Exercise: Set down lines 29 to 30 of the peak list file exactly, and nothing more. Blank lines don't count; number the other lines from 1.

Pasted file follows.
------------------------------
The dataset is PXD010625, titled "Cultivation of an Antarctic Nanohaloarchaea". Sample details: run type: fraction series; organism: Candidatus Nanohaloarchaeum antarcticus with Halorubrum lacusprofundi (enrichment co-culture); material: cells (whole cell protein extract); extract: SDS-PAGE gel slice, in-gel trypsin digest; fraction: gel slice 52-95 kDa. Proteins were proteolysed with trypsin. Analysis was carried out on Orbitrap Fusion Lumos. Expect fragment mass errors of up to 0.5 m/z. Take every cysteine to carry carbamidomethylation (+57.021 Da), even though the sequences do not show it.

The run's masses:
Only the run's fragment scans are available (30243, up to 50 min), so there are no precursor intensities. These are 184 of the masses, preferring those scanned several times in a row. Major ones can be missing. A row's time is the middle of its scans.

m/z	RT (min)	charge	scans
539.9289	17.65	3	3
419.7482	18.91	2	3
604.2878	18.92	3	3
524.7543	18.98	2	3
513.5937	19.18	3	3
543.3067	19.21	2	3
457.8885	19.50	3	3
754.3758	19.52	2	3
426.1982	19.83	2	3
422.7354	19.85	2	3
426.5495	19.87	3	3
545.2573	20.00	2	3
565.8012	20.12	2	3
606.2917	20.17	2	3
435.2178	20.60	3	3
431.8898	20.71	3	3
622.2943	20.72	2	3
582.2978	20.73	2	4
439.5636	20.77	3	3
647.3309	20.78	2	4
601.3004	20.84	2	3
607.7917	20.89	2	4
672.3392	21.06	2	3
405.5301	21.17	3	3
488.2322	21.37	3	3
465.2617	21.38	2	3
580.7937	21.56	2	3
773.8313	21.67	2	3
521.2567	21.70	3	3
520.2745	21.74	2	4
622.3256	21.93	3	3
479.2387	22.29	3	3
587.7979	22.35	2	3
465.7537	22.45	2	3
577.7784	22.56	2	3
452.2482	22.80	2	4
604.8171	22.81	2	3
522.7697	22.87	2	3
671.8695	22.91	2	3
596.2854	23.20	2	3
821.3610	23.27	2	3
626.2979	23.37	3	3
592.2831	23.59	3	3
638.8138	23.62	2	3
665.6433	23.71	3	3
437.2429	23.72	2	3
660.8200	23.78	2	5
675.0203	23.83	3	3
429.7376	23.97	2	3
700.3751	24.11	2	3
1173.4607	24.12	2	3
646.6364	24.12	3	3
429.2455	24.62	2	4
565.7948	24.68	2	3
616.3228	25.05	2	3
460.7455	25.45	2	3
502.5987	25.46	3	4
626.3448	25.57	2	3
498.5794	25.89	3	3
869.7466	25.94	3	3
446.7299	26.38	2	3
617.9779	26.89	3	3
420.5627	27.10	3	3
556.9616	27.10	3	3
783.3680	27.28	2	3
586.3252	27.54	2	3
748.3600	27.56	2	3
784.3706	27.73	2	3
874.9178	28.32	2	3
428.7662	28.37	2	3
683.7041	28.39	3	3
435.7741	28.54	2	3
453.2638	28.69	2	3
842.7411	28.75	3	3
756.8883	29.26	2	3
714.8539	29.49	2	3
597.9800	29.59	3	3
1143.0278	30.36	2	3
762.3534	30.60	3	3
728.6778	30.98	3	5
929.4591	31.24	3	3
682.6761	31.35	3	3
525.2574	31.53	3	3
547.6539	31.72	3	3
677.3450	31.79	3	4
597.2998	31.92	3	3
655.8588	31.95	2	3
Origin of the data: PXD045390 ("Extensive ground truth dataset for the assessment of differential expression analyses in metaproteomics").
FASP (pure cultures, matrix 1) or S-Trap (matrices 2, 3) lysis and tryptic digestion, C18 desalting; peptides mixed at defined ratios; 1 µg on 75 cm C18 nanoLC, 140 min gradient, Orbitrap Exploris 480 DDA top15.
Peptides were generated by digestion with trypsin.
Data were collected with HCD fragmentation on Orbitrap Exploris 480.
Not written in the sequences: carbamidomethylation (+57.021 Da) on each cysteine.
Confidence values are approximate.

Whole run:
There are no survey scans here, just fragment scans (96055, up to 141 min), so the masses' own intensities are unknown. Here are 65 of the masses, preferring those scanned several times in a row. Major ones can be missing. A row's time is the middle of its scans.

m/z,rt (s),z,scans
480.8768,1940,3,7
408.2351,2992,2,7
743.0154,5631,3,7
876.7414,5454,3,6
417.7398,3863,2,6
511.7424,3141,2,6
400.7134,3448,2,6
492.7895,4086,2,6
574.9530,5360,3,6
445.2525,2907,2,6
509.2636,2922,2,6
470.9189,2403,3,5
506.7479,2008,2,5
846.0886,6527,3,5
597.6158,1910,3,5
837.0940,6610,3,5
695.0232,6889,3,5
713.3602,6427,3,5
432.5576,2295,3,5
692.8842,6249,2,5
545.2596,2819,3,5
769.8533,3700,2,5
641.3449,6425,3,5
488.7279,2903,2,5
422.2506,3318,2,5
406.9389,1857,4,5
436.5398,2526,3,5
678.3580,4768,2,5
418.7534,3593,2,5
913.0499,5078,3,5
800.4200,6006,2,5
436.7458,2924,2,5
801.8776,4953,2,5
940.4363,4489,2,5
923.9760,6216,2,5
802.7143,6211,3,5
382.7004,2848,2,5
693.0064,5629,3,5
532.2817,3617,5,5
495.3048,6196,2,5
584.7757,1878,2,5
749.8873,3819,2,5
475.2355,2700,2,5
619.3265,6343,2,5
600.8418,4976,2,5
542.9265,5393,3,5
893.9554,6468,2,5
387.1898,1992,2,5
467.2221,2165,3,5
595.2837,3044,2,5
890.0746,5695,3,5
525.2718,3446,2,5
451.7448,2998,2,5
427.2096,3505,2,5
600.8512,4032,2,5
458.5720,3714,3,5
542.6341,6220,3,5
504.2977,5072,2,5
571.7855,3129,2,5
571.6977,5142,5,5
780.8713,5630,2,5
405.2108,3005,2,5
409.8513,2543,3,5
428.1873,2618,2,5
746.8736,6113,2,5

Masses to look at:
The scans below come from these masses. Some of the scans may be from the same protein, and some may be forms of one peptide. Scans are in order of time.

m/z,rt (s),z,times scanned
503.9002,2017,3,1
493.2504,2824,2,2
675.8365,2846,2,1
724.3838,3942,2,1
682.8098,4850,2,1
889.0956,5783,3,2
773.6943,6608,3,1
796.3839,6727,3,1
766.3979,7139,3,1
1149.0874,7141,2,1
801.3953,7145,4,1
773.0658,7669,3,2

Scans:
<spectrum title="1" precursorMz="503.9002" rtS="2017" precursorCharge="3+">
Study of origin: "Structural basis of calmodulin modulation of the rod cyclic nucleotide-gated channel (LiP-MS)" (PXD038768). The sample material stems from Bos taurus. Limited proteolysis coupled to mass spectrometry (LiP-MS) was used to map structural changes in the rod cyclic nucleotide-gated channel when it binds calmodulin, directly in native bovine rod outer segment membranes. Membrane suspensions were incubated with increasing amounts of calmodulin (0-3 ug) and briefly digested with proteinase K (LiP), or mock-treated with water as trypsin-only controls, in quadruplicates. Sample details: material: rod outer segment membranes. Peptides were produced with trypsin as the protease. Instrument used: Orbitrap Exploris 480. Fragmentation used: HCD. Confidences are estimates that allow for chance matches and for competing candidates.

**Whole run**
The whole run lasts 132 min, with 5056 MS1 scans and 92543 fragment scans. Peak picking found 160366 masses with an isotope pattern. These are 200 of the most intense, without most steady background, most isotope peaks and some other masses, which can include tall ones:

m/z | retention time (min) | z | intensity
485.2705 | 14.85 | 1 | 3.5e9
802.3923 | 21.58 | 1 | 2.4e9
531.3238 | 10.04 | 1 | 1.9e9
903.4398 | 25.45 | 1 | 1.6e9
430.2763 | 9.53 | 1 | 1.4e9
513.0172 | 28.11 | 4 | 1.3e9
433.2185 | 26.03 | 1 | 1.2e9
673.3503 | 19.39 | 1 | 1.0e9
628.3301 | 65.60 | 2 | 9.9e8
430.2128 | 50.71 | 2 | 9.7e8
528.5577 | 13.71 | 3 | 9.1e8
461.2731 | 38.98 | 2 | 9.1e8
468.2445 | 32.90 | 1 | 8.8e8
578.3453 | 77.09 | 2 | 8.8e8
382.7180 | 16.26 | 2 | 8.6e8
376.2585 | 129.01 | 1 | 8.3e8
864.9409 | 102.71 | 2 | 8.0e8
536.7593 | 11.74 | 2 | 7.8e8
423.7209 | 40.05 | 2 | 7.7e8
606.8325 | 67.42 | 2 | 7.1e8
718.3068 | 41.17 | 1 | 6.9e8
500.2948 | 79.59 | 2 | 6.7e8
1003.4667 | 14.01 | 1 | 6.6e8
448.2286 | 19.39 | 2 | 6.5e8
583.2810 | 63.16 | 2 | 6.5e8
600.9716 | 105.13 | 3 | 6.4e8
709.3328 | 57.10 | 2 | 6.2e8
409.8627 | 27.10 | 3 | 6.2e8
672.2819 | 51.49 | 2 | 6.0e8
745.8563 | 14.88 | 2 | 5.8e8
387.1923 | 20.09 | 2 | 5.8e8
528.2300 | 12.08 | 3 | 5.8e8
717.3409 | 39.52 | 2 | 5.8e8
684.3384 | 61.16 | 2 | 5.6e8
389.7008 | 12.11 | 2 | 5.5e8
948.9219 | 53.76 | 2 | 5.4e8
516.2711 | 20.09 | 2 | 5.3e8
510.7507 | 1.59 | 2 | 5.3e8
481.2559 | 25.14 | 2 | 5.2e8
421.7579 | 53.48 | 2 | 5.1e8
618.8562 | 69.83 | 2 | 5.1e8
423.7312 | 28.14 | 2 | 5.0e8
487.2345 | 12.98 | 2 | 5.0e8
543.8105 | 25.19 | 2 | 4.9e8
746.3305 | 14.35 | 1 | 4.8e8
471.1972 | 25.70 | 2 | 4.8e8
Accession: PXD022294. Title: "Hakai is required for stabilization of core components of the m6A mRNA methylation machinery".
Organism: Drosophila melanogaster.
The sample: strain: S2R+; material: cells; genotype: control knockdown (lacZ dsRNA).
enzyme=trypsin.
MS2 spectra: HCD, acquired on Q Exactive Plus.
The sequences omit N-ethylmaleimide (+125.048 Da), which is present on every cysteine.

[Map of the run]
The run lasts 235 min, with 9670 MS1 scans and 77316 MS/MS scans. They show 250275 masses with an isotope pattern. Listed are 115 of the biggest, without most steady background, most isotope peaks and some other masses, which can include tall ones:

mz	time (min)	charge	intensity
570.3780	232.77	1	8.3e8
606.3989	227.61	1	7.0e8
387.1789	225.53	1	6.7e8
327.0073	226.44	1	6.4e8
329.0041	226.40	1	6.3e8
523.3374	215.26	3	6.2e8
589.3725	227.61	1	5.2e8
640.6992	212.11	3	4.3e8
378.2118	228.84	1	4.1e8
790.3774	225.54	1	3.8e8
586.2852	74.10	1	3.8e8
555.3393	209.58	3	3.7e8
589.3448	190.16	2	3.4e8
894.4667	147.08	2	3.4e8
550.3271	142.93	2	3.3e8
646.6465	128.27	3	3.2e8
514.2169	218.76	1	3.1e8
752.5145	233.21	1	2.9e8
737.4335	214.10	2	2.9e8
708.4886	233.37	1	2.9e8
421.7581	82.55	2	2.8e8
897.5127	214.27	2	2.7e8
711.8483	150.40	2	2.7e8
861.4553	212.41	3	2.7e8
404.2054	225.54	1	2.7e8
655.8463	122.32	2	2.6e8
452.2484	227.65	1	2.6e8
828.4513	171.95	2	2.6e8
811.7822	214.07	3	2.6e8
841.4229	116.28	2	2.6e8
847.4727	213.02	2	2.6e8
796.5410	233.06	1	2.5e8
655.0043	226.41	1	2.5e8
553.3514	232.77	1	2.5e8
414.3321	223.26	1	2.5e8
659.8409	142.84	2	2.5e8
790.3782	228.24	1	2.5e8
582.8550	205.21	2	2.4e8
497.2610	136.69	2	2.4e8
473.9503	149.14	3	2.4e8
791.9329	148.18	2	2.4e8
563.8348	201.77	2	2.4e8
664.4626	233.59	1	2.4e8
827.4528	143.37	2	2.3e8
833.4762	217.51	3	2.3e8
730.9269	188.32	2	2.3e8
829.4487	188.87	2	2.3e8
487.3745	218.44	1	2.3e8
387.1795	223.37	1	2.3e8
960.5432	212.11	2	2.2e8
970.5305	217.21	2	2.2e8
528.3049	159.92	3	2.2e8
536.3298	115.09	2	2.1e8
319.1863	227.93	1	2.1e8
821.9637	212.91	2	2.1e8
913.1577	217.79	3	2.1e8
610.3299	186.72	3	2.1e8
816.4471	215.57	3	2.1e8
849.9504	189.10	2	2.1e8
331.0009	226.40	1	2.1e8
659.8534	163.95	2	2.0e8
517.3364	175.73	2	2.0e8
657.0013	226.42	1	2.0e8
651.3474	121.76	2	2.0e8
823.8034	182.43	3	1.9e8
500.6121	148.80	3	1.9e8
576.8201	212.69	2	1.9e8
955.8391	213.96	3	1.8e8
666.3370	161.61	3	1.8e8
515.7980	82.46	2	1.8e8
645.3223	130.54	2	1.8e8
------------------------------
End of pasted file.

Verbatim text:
488.2322	21.37	3	3
465.2617	21.38	2	3